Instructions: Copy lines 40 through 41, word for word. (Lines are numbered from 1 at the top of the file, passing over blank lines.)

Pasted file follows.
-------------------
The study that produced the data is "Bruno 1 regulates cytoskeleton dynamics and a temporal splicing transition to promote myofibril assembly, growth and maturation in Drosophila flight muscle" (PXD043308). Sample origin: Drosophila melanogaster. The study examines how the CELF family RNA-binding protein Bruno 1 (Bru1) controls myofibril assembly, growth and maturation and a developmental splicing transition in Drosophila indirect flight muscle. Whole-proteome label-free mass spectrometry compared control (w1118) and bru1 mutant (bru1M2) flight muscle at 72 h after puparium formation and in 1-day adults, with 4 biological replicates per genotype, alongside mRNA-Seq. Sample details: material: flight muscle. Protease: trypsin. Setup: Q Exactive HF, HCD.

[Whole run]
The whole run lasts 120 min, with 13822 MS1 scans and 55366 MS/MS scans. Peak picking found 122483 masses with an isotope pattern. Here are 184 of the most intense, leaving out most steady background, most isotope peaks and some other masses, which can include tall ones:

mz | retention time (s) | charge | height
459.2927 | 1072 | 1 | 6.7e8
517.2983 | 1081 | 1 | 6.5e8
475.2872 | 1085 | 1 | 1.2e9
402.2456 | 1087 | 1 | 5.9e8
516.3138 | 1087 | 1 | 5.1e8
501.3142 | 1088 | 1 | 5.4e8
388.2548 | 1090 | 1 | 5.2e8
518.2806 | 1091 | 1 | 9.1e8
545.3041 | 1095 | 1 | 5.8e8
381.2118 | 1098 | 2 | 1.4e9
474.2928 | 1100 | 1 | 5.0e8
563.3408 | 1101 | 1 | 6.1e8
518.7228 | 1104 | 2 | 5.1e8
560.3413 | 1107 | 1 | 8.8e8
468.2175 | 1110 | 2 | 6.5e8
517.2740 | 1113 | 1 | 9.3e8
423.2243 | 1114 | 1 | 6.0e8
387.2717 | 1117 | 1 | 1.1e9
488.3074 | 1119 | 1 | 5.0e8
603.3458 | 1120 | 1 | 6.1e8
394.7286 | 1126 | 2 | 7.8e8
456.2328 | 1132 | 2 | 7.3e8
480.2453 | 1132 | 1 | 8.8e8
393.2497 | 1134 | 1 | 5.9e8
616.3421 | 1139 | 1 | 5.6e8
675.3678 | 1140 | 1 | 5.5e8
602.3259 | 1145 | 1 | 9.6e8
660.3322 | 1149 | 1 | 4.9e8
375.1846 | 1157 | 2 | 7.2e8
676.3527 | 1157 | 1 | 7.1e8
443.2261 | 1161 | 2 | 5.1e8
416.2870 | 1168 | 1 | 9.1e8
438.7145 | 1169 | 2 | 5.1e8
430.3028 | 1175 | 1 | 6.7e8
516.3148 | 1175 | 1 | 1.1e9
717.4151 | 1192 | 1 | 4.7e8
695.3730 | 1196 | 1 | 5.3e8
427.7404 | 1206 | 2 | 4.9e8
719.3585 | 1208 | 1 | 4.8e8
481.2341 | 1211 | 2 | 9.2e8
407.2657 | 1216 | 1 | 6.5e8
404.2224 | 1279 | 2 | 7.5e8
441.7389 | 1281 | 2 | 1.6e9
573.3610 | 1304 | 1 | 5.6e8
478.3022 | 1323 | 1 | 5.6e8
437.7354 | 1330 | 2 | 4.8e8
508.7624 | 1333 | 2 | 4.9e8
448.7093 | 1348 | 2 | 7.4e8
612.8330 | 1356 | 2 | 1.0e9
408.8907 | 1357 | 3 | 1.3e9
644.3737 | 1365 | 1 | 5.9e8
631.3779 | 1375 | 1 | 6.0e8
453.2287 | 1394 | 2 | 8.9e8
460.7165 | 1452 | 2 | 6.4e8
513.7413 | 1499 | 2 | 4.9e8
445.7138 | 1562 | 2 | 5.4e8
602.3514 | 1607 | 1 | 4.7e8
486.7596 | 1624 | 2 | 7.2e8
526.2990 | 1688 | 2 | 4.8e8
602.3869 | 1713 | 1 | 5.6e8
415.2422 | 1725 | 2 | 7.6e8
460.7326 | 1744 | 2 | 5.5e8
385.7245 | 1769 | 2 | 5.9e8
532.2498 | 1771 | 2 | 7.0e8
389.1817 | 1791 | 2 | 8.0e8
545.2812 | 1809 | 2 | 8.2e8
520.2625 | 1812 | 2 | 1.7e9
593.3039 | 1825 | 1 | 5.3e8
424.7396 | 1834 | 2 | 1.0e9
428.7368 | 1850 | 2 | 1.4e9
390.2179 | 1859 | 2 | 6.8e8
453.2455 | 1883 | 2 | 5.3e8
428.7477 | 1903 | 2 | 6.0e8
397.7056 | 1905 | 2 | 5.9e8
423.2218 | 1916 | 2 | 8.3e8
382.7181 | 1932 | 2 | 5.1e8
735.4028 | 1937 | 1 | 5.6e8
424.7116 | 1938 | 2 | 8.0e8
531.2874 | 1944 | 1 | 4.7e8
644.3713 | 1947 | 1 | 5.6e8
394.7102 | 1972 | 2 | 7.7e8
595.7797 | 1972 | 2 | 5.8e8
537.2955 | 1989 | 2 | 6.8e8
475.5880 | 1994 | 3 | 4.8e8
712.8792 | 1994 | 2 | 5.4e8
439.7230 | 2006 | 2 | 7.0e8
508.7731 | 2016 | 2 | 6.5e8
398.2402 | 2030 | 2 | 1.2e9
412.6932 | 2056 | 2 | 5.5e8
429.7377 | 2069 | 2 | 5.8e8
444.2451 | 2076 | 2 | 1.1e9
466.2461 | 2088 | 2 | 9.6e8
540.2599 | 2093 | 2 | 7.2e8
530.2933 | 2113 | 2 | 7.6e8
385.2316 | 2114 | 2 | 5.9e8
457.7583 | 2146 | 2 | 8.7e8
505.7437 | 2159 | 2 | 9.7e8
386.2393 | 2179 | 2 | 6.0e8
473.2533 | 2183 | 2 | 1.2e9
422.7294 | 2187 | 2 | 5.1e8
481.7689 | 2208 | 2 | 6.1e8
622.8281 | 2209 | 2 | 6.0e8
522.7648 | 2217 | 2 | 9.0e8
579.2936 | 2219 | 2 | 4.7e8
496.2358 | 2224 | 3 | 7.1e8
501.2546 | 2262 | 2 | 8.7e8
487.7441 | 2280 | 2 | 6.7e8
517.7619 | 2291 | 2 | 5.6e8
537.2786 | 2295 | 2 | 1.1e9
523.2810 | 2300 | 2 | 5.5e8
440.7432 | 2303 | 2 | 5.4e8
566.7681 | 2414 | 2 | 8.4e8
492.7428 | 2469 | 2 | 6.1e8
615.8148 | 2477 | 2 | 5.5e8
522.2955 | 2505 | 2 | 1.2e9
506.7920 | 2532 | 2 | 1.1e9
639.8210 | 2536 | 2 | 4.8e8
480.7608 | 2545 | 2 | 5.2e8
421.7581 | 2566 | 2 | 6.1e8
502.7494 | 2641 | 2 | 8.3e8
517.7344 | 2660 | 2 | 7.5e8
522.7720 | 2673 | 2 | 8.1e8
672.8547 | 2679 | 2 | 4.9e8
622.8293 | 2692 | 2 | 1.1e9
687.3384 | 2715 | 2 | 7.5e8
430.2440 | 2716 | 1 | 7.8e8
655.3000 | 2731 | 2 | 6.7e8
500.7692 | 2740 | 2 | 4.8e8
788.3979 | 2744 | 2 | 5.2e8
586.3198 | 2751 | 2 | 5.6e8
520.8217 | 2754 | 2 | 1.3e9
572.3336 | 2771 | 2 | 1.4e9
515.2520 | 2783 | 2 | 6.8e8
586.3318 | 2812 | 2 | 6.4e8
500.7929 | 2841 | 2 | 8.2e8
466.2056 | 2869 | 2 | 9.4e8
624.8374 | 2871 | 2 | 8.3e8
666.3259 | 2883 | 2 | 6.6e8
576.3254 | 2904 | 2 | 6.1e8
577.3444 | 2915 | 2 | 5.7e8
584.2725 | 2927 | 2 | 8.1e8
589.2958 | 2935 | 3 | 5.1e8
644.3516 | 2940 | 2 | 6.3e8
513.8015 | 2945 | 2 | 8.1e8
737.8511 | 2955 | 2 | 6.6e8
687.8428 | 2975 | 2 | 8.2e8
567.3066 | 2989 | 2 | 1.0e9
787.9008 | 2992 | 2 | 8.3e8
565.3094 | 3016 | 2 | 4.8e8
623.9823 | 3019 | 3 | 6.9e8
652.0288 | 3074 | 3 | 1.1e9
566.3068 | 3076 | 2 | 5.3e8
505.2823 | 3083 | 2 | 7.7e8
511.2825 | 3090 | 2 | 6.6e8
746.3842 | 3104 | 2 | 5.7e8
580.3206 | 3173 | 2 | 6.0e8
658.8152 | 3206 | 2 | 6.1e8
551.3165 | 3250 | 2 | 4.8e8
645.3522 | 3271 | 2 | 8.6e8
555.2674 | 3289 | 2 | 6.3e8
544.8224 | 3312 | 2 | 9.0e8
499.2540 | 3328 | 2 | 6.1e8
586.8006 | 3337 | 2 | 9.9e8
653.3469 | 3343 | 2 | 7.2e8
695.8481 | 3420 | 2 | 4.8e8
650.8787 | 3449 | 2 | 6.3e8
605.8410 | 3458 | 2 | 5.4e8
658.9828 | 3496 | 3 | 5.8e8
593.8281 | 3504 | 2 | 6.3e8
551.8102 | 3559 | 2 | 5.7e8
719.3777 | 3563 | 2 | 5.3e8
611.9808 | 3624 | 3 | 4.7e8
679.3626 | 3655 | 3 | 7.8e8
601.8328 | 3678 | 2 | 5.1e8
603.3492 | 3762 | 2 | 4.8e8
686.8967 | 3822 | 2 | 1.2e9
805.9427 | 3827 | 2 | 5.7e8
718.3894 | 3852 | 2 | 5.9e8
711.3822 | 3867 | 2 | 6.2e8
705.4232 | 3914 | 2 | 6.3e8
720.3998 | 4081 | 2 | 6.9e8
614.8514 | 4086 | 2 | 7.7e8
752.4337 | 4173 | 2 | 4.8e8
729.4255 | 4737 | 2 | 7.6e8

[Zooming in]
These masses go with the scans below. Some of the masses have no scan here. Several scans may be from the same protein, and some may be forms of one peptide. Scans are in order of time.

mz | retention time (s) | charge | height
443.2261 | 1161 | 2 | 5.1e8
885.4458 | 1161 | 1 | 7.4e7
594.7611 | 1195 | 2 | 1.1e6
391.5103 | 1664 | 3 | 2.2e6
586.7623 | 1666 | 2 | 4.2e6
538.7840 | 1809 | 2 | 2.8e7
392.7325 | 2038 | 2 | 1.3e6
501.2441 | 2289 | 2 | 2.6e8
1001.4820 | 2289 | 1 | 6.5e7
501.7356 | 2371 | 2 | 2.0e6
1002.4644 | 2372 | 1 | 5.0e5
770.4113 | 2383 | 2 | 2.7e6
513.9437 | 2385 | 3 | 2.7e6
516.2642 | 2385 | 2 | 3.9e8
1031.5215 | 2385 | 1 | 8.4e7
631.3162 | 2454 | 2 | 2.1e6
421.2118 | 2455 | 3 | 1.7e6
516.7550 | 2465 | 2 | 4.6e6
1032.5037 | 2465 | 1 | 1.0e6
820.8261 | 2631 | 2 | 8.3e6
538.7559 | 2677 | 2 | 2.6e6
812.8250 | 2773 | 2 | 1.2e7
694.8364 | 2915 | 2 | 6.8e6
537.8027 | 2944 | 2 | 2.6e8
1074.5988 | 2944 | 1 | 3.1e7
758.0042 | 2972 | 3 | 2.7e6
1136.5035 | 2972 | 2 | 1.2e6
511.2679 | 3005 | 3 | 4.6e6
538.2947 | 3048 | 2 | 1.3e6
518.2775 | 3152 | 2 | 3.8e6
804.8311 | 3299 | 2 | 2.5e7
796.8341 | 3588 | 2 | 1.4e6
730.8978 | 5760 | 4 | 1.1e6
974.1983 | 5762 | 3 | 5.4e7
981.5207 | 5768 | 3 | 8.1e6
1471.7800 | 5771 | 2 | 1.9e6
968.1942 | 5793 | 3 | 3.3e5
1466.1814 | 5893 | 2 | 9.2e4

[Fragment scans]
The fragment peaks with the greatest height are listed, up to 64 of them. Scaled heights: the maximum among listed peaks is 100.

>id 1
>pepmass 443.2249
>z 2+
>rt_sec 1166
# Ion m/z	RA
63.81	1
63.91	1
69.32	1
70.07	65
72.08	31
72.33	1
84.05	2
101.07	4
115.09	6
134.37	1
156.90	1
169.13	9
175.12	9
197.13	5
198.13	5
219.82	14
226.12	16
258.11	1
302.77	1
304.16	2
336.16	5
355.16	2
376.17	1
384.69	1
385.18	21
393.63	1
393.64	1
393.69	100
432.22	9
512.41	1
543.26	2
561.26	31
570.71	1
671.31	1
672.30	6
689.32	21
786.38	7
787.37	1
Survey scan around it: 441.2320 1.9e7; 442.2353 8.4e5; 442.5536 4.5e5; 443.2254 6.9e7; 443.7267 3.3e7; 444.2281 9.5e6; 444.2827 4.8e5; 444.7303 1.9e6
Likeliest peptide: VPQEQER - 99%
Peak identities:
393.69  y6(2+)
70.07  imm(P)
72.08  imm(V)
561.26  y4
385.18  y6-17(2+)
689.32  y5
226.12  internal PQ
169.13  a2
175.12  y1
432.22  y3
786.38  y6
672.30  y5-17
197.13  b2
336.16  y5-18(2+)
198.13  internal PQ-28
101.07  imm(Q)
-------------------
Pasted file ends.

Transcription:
717.4151 | 1192 | 1 | 4.7e8
695.3730 | 1196 | 1 | 5.3e8